By JAN LARSON McLAUGHLIN BG Independent News   East Wooster Street in Bowling Green may not be the only route in the area steering for roundabouts. Wood County Engineer John Musteric has asked for a safety study to be conducted at the intersection of Napoleon Road and Campbell Hill Road – just on the east side of Bowling Green. The Wood County Commissioners agreed to the study, which will be conducted by Poggemeyer Design Group. According to Musteric, the Campbell Hill-Napoleon intersection was identified on a list compiled by the Ohio County Engineers Association as one of the worst intersections in the region for accidents. Other Wood County intersections have made the list in the past, including Hull Prairie and Roachton, which now has a roundabout, and several on Oregon Road between Ohio 795 and the city of Northwood. A roundabout is currently being considered for the intersection of First Street and Oregon Road, Musteric said. In the city of Bowling Green, roundabouts are planned at East Wooster’s intersections with Interstate 75, Dunbridge Road and Campbell Hill Road. Now it appears there may be one more roundabout, just on the outer edge of the city. During the past three years, Musteric said the Campbell Hill-Napoleon crossing has been the site of about 45 accidents. Most have involved property damage and none have been fatal crashes, he said. “There have been a lot of accidents there,” he said. It doesn’t seem to be a matter of visibility, and the county has added signage. But that doesn’t seem to have helped. “People are stopping at Campbell Hill and then they pull out thinking the Napoleon traffic will stop,” Musteric said. So a traffic study will be conducted, in hopes of the county getting some funding for a possible roundabout. A four-way stop could be placed at the intersection, but then there will be more rear-end collisions, he said. “The state is more than willing to give money away for safety,” Musteric said. “These roundabouts reduce accidents by 76 percent.” The traffic study…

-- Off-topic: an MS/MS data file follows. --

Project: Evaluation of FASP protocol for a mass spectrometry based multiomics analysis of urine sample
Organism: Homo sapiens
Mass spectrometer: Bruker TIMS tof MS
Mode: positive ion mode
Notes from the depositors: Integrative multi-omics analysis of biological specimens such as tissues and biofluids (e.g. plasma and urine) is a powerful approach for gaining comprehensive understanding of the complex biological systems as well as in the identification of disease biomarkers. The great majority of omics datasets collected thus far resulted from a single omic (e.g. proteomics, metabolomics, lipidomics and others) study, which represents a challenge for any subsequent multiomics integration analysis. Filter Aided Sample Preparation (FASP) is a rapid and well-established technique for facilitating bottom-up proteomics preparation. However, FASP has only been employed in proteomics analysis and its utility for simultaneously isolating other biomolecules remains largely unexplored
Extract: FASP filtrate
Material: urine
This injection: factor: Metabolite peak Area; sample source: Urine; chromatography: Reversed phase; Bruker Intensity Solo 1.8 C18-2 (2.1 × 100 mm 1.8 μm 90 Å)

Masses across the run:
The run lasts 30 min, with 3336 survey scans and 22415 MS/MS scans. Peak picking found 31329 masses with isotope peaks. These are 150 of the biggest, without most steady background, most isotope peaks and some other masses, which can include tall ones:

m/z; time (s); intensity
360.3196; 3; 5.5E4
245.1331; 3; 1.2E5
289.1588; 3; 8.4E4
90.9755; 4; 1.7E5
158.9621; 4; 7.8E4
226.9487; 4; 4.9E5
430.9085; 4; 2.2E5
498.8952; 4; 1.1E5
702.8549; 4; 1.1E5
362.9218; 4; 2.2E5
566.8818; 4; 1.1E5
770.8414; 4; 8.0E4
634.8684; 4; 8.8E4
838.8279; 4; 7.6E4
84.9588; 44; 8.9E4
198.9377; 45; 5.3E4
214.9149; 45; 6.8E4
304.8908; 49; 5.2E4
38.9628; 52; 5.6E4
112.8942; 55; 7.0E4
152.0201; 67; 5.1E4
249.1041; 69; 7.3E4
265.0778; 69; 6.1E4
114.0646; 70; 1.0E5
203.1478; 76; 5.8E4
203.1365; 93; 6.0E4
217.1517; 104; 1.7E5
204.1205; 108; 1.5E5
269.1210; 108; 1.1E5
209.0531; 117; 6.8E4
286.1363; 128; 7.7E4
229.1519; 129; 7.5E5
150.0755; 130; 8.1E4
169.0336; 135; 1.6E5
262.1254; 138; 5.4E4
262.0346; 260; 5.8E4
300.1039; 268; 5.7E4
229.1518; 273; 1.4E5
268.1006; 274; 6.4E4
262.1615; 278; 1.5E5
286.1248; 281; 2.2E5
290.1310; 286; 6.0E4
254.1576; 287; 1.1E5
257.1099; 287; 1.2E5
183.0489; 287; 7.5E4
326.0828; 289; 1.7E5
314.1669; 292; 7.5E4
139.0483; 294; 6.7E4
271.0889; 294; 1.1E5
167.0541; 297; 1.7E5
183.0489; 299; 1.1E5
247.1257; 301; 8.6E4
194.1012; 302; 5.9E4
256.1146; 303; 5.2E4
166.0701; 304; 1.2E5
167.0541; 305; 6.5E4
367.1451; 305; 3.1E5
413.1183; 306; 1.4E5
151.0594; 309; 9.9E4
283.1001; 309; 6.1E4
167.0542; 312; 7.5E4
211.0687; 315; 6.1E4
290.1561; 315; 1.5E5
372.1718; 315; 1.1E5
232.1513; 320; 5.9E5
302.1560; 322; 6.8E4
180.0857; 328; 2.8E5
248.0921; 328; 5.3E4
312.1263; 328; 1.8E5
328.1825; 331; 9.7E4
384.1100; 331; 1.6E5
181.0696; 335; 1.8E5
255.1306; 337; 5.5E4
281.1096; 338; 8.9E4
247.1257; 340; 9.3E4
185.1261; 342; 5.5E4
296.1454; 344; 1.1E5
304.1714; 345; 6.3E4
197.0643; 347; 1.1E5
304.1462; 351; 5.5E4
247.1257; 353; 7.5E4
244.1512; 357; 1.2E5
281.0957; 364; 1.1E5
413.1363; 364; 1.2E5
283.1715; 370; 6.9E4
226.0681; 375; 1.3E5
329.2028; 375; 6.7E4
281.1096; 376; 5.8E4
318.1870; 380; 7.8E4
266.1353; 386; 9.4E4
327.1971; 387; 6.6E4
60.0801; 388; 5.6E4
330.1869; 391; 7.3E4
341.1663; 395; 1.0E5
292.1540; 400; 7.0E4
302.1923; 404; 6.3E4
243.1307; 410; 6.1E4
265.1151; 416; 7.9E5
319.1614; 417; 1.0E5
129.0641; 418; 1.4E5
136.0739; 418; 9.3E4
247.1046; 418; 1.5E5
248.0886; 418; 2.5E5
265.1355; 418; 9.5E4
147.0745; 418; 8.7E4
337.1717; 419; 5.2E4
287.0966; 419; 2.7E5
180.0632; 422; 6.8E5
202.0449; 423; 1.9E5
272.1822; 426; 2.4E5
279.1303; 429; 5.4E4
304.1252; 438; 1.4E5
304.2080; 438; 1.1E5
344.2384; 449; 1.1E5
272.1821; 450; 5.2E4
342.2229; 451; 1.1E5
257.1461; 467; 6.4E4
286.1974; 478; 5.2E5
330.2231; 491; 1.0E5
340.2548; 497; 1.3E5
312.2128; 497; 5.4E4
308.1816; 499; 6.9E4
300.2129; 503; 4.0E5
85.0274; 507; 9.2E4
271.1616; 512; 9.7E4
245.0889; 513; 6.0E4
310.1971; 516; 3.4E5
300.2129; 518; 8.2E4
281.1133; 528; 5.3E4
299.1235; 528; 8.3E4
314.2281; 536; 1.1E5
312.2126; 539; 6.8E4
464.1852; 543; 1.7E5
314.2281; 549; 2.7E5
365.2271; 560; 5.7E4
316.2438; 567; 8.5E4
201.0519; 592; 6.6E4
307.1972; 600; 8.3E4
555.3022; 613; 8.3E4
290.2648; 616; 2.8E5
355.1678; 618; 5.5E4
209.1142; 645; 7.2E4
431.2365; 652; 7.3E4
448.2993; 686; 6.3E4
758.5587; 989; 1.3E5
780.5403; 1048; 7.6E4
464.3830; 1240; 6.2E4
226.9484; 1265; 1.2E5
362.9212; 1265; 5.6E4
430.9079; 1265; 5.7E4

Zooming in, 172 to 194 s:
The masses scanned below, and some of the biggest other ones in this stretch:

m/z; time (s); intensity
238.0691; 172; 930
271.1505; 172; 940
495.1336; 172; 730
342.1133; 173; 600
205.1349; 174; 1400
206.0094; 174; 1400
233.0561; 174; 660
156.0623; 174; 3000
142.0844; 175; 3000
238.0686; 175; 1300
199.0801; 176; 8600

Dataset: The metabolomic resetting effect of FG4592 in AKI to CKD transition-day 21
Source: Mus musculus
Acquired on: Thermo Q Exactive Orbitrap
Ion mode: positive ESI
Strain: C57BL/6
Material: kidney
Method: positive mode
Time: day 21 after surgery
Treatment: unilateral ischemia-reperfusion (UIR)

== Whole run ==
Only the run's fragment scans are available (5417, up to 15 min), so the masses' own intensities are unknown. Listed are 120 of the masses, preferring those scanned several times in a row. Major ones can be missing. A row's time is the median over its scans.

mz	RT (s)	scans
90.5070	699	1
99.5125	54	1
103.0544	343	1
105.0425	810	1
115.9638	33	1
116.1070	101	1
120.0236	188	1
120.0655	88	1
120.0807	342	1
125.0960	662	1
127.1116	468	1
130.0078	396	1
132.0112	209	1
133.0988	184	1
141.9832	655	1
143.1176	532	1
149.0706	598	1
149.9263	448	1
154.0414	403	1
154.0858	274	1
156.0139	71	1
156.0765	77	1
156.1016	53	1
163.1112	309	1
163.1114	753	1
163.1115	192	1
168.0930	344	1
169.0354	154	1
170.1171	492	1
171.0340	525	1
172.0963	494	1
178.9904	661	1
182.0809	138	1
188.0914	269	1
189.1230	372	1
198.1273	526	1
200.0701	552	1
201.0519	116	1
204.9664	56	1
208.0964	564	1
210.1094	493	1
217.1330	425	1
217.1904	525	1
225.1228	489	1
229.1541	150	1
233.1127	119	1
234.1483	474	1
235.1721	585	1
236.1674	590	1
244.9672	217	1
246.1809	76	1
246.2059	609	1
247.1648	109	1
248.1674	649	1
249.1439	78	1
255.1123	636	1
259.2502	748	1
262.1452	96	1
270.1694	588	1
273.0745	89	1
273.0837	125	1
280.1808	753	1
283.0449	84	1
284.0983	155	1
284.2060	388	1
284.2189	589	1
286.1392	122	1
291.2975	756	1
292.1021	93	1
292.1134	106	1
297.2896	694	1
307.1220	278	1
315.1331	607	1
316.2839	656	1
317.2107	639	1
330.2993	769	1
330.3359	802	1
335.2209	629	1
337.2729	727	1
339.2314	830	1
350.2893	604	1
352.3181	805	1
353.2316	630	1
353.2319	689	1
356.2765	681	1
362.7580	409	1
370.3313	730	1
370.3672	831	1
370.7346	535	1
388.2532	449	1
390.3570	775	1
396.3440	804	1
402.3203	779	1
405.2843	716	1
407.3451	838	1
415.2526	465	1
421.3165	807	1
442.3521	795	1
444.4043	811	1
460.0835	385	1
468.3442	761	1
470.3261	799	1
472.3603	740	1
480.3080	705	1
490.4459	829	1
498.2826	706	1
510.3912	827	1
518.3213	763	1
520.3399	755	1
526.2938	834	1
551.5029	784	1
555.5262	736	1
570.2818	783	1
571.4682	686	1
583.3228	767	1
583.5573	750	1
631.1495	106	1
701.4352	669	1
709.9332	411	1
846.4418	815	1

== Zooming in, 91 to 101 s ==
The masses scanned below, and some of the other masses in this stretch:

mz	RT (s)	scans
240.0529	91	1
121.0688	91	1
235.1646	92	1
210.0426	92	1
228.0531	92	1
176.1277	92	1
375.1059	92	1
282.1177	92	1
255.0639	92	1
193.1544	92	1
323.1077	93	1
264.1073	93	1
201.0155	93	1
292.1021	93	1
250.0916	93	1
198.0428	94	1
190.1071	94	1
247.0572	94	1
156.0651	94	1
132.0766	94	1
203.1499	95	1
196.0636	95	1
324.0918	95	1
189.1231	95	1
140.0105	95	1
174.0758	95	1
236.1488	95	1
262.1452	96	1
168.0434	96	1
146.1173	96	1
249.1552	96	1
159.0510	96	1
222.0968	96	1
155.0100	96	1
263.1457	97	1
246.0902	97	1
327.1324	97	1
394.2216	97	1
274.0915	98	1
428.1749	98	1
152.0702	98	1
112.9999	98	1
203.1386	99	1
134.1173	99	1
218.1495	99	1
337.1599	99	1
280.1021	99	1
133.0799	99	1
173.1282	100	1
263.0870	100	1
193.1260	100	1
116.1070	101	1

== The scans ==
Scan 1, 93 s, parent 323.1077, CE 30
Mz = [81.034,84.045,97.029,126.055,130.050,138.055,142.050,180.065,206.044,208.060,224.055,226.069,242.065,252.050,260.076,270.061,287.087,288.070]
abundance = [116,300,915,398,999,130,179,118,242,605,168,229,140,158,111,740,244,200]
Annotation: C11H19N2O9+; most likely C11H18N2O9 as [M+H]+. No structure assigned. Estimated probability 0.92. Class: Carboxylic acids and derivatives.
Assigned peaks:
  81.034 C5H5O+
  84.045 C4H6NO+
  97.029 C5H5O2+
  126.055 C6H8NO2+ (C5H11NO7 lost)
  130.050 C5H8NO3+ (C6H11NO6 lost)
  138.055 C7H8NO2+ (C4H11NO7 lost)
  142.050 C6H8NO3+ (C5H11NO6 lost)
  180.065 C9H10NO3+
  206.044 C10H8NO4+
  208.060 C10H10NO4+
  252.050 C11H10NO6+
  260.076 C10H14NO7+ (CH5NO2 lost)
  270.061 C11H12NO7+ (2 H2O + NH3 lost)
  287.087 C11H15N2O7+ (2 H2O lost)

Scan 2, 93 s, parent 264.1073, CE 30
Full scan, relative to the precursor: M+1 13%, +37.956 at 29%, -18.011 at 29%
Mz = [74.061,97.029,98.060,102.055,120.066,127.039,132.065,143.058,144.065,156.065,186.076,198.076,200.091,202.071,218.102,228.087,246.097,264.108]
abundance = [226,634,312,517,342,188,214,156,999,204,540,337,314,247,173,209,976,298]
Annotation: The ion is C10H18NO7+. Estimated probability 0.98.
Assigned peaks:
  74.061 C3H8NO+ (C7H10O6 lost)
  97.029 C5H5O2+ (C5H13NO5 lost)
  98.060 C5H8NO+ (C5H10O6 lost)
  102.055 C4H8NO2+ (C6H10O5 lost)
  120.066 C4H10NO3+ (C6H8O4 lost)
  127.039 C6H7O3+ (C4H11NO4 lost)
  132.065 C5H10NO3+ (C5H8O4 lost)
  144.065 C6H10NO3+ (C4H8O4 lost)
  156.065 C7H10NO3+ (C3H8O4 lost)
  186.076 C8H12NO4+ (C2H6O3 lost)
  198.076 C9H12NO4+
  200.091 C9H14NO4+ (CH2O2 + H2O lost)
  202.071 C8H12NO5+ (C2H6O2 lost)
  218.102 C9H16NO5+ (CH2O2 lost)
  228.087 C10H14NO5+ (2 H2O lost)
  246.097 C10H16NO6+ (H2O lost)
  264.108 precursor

BGSU teams with Wood County to monitor mosquitoes

By BOB CUNNINGHAM BGSU Office of Marketing & Communications Notice an uptick in mosquitoes in northwest Ohio? You can thank climate change. Warmer summers mean longer mosquito seasons, and milder winters signify a higher survival rate for mosquitoes. Those conditions, which have allowed for the emergence of diseases such as that caused by Zika virus, are cause for concern — especially as mosquitoes that vector, or carry, such viruses migrate farther north. “What’s happened the last two to three years has led to a lot of concern about mosquito-borne pathogens and viruses,” said Dr. Dan Pavuk, an insect biologist and lecturer in Biological Sciences at Bowling Green State University. “South Florida last summer in mosquito season had more than 200 cases of the Zika virus in humans that were actually documented to be transmitted by mosquitoes. That has spurred the interest in revitalizing a lot of the mosquito surveillance.” The Wood County Health District recently received a $17,696 grant from the Ohio Environmental Protection Agency to study mosquitoes in Wood County. The health district contracted with BGSU to assist in its mosquito surveillance project. Pavuk and two undergraduate biology students, Erica Eskins of Bellevue, Ohio, and Hannah Alanis of Oregon, Ohio, have been working on the project all summer. They’ll set the traps throughout Wood County, including three sites in Bowling Green and one each in Pemberville, Grand Rapids, Perrysburg, Rossford, North Baltimore and Walbridge. “We go out at least once a week and set the traps and then go back the next day to pick them up,” Pavuk said. “Most people don’t want to work with mosquitoes, but Erica and Hannah were actually really excited about working with them, and they both have gained a lot from this particular experience.” When Pavuk was an undergraduate student in the late 1970s, he said, there was a large amount of mosquito surveillance in Ohio and the United States because of other viruses that are vectored by the insects. The spread of St. Louis encephalitis, California encephalitis and Eastern equine encephalitis had health officials…